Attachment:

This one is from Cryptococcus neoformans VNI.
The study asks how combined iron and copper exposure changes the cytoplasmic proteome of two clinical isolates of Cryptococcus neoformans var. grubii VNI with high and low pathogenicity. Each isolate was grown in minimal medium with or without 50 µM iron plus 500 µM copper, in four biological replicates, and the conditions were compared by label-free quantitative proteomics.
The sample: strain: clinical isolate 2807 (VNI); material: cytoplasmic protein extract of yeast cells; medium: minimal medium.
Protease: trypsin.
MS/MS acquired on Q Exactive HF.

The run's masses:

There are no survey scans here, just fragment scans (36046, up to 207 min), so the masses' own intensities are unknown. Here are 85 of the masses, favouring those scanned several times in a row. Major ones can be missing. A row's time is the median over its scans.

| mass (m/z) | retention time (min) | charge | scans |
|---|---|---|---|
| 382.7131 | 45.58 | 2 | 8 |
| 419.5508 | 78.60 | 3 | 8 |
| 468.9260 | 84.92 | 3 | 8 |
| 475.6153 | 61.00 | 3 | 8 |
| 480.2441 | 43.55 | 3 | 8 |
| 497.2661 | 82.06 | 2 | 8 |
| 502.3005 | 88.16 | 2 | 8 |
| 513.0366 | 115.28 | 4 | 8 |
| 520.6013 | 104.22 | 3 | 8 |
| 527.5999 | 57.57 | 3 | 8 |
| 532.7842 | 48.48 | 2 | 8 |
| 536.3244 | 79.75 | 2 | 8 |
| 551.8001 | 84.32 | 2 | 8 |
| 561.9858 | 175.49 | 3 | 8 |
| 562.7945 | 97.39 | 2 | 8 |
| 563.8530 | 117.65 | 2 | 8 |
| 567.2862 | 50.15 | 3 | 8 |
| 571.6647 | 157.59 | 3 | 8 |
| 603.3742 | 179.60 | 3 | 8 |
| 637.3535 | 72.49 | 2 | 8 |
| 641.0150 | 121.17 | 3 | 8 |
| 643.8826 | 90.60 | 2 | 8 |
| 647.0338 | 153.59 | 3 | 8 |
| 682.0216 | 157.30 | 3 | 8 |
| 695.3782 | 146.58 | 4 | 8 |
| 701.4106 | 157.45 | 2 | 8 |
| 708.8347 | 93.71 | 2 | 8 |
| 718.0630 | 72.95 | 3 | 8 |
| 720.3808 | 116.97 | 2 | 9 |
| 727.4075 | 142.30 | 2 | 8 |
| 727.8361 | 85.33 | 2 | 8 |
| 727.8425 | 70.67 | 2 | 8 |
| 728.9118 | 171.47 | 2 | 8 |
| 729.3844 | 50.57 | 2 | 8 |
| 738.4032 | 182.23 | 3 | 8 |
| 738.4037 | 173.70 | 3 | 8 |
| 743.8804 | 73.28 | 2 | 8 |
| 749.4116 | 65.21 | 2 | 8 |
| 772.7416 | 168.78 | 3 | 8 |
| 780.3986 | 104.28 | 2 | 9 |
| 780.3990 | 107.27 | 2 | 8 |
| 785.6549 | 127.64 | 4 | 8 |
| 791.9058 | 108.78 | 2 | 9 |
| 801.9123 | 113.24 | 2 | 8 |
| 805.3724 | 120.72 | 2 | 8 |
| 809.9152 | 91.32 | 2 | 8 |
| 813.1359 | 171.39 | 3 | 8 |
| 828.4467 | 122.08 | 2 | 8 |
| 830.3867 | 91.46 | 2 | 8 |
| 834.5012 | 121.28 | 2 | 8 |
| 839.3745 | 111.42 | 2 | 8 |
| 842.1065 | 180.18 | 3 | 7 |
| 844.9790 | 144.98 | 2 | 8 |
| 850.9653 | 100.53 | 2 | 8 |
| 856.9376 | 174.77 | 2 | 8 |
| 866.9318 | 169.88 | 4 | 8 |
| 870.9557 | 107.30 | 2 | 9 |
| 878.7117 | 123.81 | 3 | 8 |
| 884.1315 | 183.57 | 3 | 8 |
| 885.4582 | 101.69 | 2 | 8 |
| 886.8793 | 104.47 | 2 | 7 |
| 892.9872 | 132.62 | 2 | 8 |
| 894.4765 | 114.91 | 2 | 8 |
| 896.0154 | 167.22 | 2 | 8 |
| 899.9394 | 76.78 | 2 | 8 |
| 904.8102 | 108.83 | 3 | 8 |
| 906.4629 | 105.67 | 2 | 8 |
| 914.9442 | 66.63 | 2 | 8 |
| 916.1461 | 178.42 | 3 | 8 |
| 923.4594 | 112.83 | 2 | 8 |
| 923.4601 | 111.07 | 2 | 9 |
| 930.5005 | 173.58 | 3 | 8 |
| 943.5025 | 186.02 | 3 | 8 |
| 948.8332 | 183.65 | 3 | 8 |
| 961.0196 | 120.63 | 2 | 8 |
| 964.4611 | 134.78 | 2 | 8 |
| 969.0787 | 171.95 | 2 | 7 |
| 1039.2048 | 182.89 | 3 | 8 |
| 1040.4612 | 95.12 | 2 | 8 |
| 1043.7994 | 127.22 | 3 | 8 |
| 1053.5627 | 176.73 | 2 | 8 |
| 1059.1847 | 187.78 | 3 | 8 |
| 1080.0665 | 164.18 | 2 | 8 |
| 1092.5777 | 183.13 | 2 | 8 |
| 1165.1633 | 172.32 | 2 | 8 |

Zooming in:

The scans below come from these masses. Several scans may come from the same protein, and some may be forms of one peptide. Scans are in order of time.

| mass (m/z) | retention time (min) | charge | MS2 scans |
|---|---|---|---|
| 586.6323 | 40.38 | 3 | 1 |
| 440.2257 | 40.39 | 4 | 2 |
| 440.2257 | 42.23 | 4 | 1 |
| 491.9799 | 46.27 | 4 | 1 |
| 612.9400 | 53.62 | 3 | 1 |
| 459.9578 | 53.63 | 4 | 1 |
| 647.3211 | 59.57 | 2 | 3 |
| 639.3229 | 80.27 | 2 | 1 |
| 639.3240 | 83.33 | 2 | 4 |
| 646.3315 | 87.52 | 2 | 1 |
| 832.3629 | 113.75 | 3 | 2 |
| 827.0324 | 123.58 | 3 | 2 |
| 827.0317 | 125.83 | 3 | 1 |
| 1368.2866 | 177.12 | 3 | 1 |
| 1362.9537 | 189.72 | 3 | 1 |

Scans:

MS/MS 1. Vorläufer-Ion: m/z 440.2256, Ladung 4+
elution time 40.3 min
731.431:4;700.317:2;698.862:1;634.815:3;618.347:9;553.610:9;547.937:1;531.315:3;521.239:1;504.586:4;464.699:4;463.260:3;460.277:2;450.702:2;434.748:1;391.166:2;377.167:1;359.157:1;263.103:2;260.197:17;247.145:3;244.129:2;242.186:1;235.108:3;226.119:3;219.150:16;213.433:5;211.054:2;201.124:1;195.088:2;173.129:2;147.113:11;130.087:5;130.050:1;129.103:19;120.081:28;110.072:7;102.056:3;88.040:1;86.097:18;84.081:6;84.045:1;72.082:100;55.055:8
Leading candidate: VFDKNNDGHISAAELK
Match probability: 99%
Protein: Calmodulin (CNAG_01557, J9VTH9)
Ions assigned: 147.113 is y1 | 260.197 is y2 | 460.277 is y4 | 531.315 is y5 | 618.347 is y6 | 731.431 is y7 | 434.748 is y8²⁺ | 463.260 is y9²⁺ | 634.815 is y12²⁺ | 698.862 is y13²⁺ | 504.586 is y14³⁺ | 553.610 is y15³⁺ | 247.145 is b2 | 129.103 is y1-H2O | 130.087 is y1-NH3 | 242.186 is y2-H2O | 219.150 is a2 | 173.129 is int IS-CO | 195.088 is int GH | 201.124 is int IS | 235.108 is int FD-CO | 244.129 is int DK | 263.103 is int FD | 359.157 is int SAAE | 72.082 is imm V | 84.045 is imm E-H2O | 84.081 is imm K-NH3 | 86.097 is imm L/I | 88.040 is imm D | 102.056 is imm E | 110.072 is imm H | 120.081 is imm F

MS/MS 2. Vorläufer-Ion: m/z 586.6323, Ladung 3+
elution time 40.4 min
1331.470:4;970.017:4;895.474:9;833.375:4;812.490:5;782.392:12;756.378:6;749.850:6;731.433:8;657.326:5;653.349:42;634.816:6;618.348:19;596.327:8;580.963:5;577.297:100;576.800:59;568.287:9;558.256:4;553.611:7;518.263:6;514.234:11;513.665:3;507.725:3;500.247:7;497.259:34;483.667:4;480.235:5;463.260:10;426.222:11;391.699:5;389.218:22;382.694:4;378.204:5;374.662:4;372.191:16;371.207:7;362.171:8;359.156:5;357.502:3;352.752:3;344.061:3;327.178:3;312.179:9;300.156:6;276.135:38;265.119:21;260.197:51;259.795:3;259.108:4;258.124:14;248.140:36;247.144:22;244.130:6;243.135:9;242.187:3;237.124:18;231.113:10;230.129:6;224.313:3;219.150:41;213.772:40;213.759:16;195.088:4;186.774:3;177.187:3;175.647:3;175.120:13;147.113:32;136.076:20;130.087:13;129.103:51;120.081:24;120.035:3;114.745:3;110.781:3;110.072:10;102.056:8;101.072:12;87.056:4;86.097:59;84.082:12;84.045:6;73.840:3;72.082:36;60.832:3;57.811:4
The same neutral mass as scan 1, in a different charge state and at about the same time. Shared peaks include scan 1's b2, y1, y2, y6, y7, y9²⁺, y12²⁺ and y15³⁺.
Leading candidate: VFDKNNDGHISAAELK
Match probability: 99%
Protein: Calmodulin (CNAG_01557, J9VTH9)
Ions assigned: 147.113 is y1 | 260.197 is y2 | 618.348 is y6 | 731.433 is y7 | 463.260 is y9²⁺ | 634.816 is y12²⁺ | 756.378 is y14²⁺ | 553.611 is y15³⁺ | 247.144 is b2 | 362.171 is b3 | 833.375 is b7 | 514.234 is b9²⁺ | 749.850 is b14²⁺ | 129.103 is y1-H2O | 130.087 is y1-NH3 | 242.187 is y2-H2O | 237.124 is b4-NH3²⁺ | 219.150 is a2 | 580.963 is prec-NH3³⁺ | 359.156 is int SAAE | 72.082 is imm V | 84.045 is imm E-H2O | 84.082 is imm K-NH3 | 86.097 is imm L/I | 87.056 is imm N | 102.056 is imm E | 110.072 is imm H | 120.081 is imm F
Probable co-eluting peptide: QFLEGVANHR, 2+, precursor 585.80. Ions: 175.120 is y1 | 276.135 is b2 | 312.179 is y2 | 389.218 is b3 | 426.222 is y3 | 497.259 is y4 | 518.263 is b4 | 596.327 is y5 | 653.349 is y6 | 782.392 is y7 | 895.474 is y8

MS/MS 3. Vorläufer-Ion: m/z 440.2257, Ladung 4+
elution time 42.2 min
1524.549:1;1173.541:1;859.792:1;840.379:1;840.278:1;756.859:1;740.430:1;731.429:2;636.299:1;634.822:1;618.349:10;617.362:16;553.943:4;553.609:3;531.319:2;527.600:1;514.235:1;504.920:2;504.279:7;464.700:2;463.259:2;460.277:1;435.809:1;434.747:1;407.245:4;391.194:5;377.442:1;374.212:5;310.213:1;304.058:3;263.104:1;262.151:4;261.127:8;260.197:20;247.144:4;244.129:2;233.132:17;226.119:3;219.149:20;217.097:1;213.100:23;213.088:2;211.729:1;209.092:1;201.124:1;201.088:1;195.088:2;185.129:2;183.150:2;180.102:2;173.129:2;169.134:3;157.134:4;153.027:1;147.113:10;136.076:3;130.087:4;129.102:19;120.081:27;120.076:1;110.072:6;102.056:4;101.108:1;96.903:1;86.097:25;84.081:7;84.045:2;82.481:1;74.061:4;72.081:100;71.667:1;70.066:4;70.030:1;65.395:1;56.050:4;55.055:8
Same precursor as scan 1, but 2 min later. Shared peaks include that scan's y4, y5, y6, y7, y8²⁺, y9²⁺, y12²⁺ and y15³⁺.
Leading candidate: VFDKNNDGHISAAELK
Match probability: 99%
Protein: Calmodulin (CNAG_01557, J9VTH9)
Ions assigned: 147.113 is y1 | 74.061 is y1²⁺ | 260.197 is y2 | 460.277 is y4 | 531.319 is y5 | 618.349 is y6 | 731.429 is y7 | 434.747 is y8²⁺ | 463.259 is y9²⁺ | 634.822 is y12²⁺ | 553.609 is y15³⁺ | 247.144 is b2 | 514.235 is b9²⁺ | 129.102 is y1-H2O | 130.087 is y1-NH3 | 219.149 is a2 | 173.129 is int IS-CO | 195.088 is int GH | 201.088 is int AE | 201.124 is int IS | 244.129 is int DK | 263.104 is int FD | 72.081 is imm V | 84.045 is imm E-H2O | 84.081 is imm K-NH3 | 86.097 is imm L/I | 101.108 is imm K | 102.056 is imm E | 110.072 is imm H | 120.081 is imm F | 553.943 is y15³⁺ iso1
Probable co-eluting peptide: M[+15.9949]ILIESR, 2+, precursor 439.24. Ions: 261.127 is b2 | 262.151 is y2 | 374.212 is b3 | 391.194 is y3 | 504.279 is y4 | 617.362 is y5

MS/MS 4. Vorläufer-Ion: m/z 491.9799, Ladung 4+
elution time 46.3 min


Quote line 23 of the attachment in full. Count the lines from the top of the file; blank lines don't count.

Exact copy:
| 561.9858 | 175.49 | 3 | 8 |